I’ve come across a lot of people with cynical ideas about relationships.
Many of these people suffered abuse and neglect, or have been cheated on. While you can never blame the victim for these incidents, one thing I noticed most of them had in common is that they never had very high standards to begin with.
In virtually every instance, the partners they chose had mental issues, a history of promiscuity, a tendency towards unfaithfulness, and abused drugs.
“Well, didn’t you know that at the time you met them?” I would ask.
Surprisingly, many of them said, “Yes.” Others found out a few months into the relationship and decided to stay.
I couldn’t help thinking to myself, “Well what did you expect?”
High Standards Won’t Always Save You
Now don’t get me wrong – I am well aware that bad things can happen to good people, but even good people don’t always have high standards. And even people with high standards can become fooled by seasoned players.
In fact, I once dated a cheater. Though I was suspicious of the man I had no proof, so like a good woman I decided not to confront him based on mere ‘feelings’ and ‘intuition’.
Three months into our relationship, he made a pass at a woman via an online dating account I didn’t even know he had. He had no idea that the woman he was flirting with was my co-worker, running partner, and former college-mate.
When I presented him with the evidence, he confessed that he had cheated on “99 percent” of his exes, but insisted that he had never cheated on me. Yes, his use of the dating app was dishonest, but it was all harmless flirting and he meant nothing by it. So he claimed, anyway.
But I knew that I deserved honesty and faithfulness in a relationship and would accept nothing less. So in spite of all his other amazing qualities, I left him and never looked back. I wasn’t going to wait around to see how long I would remain in the elite 1 percent of girlfriends he was ‘faithful’ to.
Thus, high standards won’t save you from all likelihood of being hurt, but when you realize that your partner does not meet your most important criteria, leave.
In my first year of college we had a class called ‘college skills’, which was basically a life hack class for young adults. We learned everything from job hunting to how to ensure your black clothes don’t fade from frequent washing.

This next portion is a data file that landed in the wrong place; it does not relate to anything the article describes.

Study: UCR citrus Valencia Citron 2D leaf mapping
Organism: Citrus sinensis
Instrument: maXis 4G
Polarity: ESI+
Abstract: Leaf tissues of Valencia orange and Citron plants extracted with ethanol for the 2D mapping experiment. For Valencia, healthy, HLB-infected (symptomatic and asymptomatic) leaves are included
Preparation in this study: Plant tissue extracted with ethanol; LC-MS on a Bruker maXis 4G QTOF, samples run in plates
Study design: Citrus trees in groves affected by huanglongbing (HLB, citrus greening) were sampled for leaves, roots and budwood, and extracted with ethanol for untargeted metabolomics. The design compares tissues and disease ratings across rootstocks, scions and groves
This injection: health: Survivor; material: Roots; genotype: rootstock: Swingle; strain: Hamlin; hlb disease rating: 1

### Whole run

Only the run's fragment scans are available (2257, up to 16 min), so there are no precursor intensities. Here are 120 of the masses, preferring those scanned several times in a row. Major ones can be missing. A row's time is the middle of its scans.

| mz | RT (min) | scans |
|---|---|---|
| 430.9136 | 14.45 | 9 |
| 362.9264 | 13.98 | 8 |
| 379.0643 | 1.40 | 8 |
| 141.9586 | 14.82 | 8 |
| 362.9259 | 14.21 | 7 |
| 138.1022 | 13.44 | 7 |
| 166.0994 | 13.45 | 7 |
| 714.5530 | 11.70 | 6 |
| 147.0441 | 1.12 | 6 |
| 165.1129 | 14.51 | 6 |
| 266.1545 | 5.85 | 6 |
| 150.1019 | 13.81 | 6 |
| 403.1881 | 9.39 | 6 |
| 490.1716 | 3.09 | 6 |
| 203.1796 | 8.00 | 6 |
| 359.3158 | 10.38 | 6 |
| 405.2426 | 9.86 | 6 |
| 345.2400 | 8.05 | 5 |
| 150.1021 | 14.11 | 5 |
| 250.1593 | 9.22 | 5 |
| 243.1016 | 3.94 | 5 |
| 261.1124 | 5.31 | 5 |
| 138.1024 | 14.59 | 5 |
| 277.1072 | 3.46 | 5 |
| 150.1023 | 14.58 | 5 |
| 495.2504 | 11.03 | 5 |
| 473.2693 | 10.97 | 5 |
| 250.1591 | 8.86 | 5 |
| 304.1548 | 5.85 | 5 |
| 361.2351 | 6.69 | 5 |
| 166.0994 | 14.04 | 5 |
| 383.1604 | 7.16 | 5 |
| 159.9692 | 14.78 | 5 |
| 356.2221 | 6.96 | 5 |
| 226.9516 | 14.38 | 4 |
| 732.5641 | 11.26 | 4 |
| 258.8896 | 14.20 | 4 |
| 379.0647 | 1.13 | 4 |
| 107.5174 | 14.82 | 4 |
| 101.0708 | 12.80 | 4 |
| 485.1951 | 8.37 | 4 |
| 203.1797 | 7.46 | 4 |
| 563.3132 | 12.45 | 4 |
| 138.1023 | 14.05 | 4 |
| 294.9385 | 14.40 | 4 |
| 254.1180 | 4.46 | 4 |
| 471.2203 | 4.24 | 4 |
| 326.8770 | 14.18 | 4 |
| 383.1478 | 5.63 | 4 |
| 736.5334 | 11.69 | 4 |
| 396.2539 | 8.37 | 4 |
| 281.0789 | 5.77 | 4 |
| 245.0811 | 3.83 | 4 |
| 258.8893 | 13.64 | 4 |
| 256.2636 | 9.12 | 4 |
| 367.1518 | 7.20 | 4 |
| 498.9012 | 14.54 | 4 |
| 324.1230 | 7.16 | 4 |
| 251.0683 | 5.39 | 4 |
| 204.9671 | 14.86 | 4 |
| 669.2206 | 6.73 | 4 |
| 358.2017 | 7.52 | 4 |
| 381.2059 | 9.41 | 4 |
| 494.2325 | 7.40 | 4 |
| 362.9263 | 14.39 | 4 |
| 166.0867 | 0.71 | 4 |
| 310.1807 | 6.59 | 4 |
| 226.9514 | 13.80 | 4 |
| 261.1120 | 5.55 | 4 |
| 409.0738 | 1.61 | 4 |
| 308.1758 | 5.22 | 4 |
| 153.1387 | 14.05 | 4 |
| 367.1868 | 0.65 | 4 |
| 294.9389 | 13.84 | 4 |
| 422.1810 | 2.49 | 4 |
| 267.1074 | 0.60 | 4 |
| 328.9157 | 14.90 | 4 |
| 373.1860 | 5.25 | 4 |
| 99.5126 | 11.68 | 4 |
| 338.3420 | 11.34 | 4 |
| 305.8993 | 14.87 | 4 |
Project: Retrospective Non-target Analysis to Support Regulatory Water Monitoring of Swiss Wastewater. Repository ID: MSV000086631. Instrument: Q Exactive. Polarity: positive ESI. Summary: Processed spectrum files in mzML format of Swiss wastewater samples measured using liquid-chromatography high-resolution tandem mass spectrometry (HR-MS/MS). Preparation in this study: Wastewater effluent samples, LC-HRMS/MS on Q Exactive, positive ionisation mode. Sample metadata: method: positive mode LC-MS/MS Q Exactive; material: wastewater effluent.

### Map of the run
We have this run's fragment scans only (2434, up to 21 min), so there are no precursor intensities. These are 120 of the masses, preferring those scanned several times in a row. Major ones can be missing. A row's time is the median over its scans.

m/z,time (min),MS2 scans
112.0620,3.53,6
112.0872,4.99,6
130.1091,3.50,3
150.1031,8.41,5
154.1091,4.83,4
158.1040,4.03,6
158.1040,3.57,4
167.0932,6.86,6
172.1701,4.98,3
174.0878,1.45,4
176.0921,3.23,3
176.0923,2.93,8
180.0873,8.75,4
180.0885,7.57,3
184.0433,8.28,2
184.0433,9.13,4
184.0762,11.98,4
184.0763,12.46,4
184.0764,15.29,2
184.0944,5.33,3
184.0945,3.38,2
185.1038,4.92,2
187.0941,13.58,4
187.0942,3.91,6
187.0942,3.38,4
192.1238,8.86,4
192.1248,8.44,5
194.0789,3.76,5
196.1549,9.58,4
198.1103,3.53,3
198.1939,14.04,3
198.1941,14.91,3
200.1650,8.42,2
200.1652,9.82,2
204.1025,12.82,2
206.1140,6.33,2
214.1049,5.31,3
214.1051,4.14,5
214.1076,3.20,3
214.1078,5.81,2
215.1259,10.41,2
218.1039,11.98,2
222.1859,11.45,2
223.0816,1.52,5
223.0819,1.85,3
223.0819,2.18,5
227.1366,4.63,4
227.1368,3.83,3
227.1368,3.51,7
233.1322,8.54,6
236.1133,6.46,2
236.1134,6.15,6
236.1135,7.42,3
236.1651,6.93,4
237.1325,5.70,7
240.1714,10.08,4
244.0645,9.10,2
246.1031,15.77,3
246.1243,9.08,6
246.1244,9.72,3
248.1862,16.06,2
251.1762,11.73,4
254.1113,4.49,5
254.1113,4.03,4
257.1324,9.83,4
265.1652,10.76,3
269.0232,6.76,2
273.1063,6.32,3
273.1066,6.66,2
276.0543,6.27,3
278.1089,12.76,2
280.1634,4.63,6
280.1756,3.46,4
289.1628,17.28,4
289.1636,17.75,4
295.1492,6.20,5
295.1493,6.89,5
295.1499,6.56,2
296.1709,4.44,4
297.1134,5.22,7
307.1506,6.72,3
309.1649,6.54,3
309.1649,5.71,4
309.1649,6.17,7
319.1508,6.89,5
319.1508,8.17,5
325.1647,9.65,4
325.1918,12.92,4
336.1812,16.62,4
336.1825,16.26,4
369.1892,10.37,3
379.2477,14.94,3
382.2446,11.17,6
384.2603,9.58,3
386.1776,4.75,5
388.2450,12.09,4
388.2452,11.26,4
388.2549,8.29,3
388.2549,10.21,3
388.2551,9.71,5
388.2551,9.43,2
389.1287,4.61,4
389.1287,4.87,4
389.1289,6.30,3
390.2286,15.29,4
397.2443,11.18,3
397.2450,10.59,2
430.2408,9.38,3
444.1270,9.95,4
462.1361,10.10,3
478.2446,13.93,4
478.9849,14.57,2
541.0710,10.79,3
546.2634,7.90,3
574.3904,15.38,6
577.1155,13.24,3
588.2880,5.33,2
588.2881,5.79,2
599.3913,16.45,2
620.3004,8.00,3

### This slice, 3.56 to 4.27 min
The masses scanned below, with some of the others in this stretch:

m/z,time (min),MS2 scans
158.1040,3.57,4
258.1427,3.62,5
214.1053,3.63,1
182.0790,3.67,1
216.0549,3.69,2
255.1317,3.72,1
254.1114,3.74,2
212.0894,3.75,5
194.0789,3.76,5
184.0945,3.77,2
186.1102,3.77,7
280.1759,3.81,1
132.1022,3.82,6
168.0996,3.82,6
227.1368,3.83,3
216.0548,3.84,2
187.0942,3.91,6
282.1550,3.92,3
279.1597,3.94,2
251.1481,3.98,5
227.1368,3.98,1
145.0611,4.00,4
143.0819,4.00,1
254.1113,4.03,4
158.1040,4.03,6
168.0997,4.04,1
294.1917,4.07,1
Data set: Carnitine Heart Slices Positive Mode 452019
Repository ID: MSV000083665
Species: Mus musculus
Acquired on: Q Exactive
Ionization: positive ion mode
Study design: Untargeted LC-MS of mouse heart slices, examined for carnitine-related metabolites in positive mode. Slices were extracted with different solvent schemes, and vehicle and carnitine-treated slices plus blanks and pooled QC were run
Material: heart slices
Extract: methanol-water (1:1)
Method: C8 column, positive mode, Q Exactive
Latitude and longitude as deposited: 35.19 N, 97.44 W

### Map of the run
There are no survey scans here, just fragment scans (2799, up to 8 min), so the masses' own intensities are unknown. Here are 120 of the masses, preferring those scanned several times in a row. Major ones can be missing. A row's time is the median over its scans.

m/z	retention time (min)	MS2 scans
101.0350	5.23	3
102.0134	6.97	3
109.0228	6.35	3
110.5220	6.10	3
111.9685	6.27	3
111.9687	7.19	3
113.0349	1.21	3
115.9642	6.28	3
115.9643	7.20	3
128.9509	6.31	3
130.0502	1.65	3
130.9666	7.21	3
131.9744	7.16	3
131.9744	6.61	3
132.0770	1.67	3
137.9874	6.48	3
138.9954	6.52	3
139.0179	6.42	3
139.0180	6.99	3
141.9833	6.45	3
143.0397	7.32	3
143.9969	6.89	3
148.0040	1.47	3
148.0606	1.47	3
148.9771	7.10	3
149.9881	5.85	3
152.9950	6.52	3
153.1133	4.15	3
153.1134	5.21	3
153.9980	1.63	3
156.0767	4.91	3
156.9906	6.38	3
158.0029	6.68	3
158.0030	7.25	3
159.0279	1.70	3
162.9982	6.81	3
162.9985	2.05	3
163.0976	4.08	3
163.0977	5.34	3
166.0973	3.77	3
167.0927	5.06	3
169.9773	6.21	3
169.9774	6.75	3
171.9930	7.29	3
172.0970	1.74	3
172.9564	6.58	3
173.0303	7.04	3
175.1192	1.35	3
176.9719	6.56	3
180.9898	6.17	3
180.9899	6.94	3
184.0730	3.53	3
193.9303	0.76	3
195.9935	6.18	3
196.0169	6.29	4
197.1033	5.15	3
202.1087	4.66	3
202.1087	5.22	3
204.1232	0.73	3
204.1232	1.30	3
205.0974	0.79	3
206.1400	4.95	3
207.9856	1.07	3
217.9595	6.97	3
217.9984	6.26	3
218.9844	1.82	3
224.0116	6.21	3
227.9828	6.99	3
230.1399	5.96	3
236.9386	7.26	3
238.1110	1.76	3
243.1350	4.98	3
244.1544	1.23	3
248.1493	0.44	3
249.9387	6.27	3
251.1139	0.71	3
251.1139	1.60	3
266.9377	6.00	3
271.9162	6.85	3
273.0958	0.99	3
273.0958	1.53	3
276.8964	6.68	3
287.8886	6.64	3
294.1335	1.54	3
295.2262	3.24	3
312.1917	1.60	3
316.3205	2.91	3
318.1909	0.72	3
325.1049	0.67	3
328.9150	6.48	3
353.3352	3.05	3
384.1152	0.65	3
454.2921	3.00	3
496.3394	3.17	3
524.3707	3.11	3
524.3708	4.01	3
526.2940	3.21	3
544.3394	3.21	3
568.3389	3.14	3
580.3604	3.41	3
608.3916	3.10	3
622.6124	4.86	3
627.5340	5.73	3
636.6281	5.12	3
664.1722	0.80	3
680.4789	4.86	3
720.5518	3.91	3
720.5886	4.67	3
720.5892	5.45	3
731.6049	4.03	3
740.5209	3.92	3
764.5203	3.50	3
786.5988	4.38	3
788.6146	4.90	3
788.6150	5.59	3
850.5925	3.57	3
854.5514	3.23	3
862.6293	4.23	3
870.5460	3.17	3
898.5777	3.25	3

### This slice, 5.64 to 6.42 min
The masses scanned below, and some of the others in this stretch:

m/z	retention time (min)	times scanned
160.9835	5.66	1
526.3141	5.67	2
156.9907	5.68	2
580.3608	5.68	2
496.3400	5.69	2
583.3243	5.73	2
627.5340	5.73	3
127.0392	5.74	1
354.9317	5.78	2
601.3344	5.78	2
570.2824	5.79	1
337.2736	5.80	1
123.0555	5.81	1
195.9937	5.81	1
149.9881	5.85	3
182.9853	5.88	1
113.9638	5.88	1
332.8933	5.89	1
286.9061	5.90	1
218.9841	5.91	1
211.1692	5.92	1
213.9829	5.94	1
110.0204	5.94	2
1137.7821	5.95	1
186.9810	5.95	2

One of the things we were encouraged to do in this class was to write down what we were looking for in a partner. Our lecturer emphasized that we should not put down frivolous things like cars and money, but real needs which would contribute to lifelong happiness.
Not only did I create a detailed list for the assignment, but I kept it and improved it as I grew older. And not only did I get more picky, but I actually held people to these standards. I made sure every guy I dated filled out more and more of those things on the list – whether it was pertinent or petty.
Some of my more important requirements covered everything from how he treated me when I was sick, to not having any suspicious connections with old exes. My more petty requirements included things like having a beard, and being a brunet.
When I shared my criteria with other people they told me I had ‘unrealistic’ expectations of a man. And every time they said that I smiled to myself and shook my head. Why?
Because I had met men all my life who did meet my standards. Some I only kept as friends, and a few, led to relationships.
Yet the very people who questioned my standards had far more unrealistic expectations, themselves. These were often people dating bipolar women and expecting emotional stability, or who had ‘stolen’ a man from another woman and expected faithfulness. This begs the obvious question:
Which one of us really has unrealistic expectations from our partners?
One of the virtues that served me best in my young adult years was patience. I had periods of being single for years at a time, while I dated and waited for someone who met my standards to come along.
One friend asked me how I did it. He said that after six months, his standards would have plummeted to a new low to make room for someone else to waltz into his life – good or bad.
The answer is simple:
Know what you’re worth, and in turn, what your standards are.
Are you truly at a place in your life where you are most suitable for your ideal partner? If the answer is no, then identify what is lacking and spend some time working on yourself. It’s hard to hold others to high standards when we feel inadequate.
But if the answer is yes, then don’t allow yourself to fall into relationships with people who cannot provide you with your relationship needs, out of loneliness or a desire for sexual intimacy.
In order to make space for the better and best things in life, you must first remove the mediocre place holders preventing them from moving in.